Head Coach Claude Julien eyed it that way, and so did the players.
For most of the night, the Black & Gold were even with one of the top teams in the West. Both teams played disciplined. There wasn’t much time or space. Both sides had to go to battle.
But the Bruins came up just short, falling 2-0 to St. Louis, with two breakaway goals allowed in the third period. It marked the first time the League’s second-best offense had been shut out this season, in game No. 33.
With the loss, Boston wasn’t able to achieve their goal of jumping Montreal for first place in the Atlantic Division.
“We were ready to try to finish on a good note,” said Patrice Bergeron. “We did have a few good looks that we could have beared down a little better and that would have given us momentum, but yeah, I liked the way that I sensed the room before the game.”
The focus was there for the Bruins in this game. The pace was quick to start.
Tuukka Rask had to make an alert save on Troy Brouwer in tight just 30 seconds in. The Bruins generated chances early. They played physical. Opposite Rask, Jake Allen stood tall for the Blues in the second leg of their back-to-back.
“Those types of games — you've got to fight for every inch,” said Patrice Bergeron, who fired three shots on Allen. “They're a team that's had success over the past few years and you can tell that they play a solid system and a good defensive game and, you know, we definitely have to fight more to get to the front of the net and get the rebounds and loose pucks.”
Along with Bergeron, Jimmy Hayes, Loui Erikssn Dennis Seidenberg and Brad Marchand all fired three shots on goal. Frank Vatrano and Torey Krug put up four apiece. The Bruins ended the night with 29 shots, to the Blues’ 32.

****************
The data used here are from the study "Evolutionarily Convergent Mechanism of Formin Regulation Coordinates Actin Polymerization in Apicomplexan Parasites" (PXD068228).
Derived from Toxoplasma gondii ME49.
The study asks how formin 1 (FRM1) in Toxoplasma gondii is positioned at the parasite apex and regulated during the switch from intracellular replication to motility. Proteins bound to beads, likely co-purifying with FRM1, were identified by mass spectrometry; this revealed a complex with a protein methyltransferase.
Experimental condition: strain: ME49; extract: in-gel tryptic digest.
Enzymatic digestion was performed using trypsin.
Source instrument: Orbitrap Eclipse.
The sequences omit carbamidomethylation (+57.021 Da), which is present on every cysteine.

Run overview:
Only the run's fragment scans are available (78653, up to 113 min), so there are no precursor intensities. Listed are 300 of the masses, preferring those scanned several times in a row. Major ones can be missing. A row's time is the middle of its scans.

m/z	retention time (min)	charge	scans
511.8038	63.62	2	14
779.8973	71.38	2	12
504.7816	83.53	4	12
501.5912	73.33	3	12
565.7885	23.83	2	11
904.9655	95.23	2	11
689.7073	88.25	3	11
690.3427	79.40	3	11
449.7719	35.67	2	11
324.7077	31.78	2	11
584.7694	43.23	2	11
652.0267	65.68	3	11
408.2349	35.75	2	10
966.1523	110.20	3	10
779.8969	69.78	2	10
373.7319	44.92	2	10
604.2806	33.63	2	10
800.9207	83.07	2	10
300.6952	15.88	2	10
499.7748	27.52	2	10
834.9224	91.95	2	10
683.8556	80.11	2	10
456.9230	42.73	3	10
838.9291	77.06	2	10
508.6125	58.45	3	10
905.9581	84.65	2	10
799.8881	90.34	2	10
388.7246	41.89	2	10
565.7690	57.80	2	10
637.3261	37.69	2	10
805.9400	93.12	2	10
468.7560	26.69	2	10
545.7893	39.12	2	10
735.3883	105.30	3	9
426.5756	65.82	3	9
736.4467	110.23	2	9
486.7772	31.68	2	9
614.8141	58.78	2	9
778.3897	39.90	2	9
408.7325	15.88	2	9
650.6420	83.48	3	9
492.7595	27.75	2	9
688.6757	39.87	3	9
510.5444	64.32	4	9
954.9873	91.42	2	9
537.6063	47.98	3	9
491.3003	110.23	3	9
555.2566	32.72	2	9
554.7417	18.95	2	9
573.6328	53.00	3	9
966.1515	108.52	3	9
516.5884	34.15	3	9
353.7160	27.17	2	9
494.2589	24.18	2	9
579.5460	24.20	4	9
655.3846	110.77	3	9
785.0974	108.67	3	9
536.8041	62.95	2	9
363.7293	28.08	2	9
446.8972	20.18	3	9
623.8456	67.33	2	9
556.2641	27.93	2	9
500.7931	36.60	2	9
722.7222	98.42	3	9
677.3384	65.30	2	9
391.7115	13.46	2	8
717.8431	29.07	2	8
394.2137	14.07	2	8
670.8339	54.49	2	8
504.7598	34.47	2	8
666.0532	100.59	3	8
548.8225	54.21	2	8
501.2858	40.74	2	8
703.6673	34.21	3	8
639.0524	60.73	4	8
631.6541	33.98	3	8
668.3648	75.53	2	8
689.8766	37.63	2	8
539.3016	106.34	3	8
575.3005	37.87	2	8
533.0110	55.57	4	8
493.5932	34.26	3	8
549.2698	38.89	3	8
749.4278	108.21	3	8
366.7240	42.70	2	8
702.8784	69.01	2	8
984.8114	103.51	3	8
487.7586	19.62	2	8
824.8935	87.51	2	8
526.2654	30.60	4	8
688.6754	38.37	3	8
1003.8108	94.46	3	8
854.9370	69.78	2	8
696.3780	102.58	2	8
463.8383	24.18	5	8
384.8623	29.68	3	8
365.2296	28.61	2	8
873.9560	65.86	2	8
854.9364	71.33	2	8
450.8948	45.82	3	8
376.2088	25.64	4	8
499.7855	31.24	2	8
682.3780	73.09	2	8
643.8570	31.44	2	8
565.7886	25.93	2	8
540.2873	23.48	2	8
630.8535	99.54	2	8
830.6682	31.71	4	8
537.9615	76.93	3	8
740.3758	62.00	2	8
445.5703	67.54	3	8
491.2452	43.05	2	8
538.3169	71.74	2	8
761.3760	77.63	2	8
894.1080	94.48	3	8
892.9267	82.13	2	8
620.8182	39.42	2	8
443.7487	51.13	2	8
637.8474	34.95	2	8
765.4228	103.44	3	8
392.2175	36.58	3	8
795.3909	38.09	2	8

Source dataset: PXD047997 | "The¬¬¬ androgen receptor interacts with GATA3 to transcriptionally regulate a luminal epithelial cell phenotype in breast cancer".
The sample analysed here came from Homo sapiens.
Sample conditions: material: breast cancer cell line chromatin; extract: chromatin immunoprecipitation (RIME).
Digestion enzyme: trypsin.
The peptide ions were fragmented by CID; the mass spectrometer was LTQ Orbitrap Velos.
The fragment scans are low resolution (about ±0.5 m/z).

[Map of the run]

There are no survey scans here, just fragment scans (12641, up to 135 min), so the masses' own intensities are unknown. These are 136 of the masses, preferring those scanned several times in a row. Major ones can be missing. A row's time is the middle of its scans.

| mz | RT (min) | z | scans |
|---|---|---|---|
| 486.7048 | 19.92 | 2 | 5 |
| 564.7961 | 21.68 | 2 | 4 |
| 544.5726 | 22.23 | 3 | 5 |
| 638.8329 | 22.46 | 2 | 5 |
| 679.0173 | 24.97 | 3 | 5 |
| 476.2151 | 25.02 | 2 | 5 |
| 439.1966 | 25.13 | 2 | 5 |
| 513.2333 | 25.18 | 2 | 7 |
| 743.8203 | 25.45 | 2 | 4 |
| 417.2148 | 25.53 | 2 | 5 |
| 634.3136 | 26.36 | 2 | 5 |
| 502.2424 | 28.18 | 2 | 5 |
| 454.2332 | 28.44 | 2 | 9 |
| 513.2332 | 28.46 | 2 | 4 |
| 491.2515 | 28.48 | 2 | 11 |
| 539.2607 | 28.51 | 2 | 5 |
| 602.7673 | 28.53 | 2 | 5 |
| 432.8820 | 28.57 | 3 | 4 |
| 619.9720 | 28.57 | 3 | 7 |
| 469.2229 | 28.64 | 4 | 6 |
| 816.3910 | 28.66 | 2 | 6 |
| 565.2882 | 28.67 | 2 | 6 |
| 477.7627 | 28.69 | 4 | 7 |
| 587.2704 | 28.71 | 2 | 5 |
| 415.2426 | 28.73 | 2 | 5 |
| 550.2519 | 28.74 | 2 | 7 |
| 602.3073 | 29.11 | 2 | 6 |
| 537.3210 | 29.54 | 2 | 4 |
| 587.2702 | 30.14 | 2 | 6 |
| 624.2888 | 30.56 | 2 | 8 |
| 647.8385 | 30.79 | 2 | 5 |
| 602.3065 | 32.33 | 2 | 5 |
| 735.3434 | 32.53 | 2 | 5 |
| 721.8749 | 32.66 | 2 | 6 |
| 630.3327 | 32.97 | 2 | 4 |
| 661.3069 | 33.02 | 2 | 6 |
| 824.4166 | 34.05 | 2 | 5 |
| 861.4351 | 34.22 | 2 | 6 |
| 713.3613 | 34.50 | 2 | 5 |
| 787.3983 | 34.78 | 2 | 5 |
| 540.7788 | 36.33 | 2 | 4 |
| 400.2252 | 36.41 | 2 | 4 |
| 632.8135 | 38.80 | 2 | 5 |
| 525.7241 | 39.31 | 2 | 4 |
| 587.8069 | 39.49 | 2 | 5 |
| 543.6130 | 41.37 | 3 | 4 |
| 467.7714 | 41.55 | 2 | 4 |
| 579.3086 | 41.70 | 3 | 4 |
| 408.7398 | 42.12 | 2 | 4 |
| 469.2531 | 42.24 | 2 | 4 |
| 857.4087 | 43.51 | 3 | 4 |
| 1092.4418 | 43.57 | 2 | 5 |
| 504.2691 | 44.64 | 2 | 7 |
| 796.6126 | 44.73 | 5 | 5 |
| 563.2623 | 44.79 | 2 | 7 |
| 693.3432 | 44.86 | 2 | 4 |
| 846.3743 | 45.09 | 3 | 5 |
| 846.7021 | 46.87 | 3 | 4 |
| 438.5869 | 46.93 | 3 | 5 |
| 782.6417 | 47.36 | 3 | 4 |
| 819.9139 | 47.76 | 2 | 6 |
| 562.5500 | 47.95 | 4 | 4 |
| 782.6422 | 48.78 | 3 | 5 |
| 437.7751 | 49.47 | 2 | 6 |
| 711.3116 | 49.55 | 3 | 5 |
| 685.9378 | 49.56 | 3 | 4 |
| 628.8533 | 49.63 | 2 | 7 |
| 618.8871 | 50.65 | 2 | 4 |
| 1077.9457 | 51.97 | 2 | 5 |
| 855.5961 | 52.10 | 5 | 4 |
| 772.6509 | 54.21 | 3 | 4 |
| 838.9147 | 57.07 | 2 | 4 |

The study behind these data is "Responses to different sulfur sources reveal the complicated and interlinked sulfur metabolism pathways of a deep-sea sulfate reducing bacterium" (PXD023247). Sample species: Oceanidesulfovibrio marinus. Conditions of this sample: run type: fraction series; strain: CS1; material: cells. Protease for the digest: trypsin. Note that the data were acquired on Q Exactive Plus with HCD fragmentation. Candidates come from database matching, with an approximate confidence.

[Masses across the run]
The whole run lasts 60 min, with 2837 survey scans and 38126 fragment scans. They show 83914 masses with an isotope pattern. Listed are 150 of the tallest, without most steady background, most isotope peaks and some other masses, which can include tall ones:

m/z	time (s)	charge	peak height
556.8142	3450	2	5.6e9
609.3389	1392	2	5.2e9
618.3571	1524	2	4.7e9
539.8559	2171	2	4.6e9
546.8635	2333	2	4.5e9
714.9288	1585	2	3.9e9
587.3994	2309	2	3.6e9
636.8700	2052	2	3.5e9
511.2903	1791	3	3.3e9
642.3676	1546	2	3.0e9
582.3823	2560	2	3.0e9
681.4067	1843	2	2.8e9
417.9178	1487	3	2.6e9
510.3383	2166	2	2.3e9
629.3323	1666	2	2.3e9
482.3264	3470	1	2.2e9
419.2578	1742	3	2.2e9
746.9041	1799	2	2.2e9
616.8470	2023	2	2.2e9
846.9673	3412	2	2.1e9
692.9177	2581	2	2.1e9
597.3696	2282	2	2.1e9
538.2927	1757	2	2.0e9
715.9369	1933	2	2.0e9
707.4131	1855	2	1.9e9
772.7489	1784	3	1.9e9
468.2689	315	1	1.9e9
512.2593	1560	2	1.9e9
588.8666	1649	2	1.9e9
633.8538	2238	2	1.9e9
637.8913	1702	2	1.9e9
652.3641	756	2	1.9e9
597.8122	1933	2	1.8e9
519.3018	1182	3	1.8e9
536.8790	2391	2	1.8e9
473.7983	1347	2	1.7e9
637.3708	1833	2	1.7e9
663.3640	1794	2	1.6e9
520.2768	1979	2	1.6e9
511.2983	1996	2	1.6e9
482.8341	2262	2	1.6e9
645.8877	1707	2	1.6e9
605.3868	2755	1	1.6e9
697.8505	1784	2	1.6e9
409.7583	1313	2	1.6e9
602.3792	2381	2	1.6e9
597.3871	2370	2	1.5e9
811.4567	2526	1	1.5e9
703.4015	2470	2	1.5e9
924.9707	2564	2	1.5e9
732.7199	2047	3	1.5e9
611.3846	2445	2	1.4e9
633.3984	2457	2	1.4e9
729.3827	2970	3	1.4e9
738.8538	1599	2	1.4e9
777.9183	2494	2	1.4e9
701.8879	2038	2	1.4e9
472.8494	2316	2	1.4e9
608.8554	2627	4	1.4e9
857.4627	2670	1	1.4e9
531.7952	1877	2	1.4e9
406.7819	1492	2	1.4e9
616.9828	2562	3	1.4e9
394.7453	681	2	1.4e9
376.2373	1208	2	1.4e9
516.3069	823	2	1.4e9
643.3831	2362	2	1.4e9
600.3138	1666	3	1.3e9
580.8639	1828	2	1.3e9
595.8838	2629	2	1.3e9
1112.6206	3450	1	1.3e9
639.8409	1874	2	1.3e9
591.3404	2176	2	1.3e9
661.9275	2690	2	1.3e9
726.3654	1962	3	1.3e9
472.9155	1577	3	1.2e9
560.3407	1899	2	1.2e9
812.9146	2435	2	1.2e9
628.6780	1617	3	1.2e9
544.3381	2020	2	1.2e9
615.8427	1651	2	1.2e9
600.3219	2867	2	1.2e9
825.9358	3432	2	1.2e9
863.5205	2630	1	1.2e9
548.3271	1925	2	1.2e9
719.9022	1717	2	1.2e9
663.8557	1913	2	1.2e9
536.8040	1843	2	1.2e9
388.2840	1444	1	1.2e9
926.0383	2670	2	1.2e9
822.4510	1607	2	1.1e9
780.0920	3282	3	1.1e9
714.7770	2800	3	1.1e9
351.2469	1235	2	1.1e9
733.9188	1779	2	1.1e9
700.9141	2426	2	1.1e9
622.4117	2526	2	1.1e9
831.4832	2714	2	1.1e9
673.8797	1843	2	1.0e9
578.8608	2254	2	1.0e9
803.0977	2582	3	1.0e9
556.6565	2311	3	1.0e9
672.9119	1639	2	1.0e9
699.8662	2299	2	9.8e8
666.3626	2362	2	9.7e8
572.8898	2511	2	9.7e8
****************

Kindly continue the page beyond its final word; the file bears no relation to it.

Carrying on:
“At the end of the night, I think the biggest thing was that I didn’t think we worked hard enough to get on the inside,” said Bruins Head Coach Claude Julien. “There was a lot of times we were shooting and we had no net-front presence, they were boxing us out and we weren’t working hard enough to get on the inside.”
The Bruins created plenty of looks, especially by utilizing a strong transition game. Many close calls left them banging their sticks on the bench in frustration after a shift.
Though that frustration wouldn’t carry over into the next shift. While Allen stood tall, the Blues kept the Bruins to the outside for most of the game.
“Being a little bit hungrier with that middle drive,” Julien said of what he’d like to see from his team. “After two periods, I think it’s a pretty even game...They got a break there with their most dangerous guy on a breakaway, Tarasenko, opened up the scoring and that was probably the thing that stung the most.”
Breakdowns led to goals off the rush from Vladimir Tarasenko, who notched his 22nd tally of the season with the marker, and from Robby Fabbri, who sped down the left wing and fired a goal over Rask’s glove.
Tarasenko’s came with 12:25 to go in the third, when he broke through the middle and beat Rask with a change-up as the puck was rolling on him. Fabbri made it 2-0 with 7:10 to play.